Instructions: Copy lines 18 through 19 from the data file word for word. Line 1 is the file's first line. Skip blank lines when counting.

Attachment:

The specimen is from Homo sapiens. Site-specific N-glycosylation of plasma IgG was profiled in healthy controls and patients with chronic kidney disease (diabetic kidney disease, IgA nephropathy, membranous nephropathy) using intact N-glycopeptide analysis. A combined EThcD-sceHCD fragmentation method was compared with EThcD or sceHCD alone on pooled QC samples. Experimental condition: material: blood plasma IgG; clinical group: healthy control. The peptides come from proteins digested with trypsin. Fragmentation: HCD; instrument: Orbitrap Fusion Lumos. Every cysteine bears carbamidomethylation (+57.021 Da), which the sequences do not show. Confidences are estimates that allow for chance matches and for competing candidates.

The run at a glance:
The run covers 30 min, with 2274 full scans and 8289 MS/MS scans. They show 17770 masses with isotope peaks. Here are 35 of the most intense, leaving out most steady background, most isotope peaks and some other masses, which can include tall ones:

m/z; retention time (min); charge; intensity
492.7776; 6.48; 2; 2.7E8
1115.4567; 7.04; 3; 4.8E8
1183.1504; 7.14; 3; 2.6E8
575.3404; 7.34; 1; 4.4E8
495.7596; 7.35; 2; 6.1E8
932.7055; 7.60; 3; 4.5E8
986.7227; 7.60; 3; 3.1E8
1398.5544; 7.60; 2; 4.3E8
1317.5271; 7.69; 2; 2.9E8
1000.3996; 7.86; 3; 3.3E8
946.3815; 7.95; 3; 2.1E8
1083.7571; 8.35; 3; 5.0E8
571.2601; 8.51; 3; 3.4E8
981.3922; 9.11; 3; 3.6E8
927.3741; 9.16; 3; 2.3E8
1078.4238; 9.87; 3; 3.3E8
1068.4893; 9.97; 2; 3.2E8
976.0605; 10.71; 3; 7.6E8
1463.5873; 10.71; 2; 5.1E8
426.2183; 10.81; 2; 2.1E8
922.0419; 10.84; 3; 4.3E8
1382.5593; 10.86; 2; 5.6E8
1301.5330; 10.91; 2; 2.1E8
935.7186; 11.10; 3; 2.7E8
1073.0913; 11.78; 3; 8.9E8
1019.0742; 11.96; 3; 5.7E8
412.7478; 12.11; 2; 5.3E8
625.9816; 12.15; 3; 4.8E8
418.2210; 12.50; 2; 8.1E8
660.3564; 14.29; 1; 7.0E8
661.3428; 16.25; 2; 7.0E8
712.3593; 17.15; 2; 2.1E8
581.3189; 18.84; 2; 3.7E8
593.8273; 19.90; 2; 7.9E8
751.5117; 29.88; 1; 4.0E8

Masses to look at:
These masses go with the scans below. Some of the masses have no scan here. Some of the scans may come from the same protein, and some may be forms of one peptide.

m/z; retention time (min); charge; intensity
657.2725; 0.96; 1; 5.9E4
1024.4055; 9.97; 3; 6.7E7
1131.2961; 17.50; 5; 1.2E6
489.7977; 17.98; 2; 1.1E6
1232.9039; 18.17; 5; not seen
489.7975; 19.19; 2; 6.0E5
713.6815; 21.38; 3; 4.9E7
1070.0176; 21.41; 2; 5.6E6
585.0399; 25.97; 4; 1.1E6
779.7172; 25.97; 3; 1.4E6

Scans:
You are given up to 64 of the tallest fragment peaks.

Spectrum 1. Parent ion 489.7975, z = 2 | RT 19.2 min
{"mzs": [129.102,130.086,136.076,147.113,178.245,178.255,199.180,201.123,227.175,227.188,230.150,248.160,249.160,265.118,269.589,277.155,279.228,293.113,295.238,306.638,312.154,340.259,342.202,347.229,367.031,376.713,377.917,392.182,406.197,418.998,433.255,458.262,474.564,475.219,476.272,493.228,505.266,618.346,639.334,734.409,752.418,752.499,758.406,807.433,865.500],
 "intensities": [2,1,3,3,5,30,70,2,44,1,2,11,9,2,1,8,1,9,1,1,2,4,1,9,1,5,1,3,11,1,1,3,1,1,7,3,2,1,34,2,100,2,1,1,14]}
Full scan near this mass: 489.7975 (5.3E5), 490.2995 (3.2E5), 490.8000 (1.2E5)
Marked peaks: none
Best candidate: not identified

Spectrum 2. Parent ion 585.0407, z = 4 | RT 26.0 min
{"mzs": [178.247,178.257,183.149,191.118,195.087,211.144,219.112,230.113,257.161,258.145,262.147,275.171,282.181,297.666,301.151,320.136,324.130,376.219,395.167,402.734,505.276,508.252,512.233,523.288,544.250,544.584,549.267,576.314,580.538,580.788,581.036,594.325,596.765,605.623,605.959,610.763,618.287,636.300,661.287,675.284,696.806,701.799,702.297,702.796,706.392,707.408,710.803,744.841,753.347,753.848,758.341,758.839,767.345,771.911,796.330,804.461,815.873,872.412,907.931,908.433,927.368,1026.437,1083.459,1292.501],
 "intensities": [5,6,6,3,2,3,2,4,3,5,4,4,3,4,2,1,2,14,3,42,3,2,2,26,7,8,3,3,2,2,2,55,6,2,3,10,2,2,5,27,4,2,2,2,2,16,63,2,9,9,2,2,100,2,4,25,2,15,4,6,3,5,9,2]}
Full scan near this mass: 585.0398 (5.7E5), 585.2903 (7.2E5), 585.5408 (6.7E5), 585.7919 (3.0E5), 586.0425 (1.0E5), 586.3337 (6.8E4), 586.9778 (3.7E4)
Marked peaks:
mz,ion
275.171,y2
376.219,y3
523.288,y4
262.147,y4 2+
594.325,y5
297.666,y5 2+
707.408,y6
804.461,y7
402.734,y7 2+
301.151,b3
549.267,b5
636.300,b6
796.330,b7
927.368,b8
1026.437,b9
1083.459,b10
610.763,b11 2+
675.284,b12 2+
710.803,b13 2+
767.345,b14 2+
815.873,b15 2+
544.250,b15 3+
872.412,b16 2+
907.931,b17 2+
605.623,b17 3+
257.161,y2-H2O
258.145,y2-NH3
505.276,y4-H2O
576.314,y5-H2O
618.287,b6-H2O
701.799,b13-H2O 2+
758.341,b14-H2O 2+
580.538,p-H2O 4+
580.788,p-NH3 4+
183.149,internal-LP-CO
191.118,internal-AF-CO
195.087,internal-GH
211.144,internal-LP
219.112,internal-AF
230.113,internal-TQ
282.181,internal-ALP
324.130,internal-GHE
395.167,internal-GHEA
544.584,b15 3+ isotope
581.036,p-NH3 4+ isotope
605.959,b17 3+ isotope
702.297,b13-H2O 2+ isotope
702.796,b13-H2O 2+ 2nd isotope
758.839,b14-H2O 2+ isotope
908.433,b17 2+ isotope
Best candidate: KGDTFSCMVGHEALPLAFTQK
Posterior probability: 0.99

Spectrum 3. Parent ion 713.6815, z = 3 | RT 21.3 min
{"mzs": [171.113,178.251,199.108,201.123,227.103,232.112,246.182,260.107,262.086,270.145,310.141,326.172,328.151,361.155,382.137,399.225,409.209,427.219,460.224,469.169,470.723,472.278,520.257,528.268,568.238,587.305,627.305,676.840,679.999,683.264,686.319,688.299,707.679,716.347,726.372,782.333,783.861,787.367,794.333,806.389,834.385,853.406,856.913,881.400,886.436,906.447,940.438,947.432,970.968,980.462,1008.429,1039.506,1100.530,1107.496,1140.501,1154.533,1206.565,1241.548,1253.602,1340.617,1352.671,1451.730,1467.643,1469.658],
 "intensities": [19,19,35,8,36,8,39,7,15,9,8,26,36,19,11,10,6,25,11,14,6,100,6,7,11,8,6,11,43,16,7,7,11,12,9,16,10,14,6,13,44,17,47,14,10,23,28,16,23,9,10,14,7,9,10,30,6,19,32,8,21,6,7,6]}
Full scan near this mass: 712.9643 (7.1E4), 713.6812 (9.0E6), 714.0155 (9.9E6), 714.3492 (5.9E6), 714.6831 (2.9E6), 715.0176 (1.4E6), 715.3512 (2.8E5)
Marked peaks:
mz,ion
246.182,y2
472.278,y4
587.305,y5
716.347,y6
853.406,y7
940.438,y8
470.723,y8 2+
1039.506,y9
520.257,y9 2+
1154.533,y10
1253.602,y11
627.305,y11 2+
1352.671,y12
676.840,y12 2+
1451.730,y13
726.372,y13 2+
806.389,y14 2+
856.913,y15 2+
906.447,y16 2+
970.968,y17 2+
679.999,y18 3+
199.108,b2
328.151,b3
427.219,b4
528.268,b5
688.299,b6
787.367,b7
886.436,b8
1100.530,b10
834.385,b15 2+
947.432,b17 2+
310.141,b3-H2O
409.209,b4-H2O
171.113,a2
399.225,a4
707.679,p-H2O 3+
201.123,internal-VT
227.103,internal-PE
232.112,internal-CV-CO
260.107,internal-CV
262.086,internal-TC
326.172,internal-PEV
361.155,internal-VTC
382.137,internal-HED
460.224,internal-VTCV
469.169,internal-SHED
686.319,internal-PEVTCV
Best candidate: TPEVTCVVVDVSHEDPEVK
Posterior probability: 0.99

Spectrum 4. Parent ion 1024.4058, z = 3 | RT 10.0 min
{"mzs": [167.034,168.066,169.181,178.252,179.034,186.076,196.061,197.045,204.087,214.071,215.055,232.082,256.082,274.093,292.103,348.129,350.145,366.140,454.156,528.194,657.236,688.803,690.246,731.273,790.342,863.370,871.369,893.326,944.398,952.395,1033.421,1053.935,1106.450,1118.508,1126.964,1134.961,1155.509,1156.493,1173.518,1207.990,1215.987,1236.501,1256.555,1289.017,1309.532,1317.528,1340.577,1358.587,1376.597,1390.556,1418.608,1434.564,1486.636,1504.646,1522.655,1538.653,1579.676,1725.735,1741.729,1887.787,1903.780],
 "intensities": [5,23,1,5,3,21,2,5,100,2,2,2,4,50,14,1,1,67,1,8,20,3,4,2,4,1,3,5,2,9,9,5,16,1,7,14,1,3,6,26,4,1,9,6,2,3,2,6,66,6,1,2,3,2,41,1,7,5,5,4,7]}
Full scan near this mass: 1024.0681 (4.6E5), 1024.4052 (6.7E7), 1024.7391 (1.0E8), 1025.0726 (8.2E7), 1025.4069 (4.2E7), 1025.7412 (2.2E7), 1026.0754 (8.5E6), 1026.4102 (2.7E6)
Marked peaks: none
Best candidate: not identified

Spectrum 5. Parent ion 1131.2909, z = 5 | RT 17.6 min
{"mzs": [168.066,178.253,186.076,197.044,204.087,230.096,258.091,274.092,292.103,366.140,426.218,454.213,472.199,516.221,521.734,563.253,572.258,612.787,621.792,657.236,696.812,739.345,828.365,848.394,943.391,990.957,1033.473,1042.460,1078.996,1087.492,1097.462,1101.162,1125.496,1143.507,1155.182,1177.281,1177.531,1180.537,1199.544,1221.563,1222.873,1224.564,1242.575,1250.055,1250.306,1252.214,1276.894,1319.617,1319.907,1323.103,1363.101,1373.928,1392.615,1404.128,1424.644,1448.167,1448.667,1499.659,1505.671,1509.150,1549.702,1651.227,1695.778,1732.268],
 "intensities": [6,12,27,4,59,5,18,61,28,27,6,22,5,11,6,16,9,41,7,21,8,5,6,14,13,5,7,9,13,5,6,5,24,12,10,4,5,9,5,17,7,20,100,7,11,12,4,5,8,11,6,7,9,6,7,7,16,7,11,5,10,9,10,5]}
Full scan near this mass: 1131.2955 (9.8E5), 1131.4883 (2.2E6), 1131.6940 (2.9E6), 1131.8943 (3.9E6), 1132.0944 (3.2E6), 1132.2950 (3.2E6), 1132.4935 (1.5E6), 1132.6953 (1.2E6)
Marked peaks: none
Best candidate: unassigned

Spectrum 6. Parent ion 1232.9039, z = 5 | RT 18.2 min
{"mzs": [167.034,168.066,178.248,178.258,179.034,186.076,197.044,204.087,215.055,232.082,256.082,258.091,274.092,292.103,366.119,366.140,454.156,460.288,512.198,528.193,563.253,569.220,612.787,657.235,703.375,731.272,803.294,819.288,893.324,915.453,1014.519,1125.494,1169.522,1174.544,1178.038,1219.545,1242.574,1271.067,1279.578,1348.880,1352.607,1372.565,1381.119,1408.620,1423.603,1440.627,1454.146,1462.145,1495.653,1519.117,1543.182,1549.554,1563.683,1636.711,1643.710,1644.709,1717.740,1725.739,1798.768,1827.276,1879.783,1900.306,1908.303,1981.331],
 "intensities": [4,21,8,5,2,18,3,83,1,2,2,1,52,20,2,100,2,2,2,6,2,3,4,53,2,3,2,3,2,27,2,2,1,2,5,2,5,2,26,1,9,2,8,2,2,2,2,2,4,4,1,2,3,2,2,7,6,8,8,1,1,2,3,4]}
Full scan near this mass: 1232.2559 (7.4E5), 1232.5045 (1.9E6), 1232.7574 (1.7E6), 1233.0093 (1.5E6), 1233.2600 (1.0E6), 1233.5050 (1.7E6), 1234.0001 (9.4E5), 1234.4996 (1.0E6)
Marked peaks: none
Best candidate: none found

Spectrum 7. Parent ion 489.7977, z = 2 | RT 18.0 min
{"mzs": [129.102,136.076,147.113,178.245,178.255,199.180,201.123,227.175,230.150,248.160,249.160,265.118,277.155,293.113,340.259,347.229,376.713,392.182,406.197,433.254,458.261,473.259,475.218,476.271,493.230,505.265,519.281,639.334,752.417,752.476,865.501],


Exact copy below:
981.3922; 9.11; 3; 3.6E8
927.3741; 9.16; 3; 2.3E8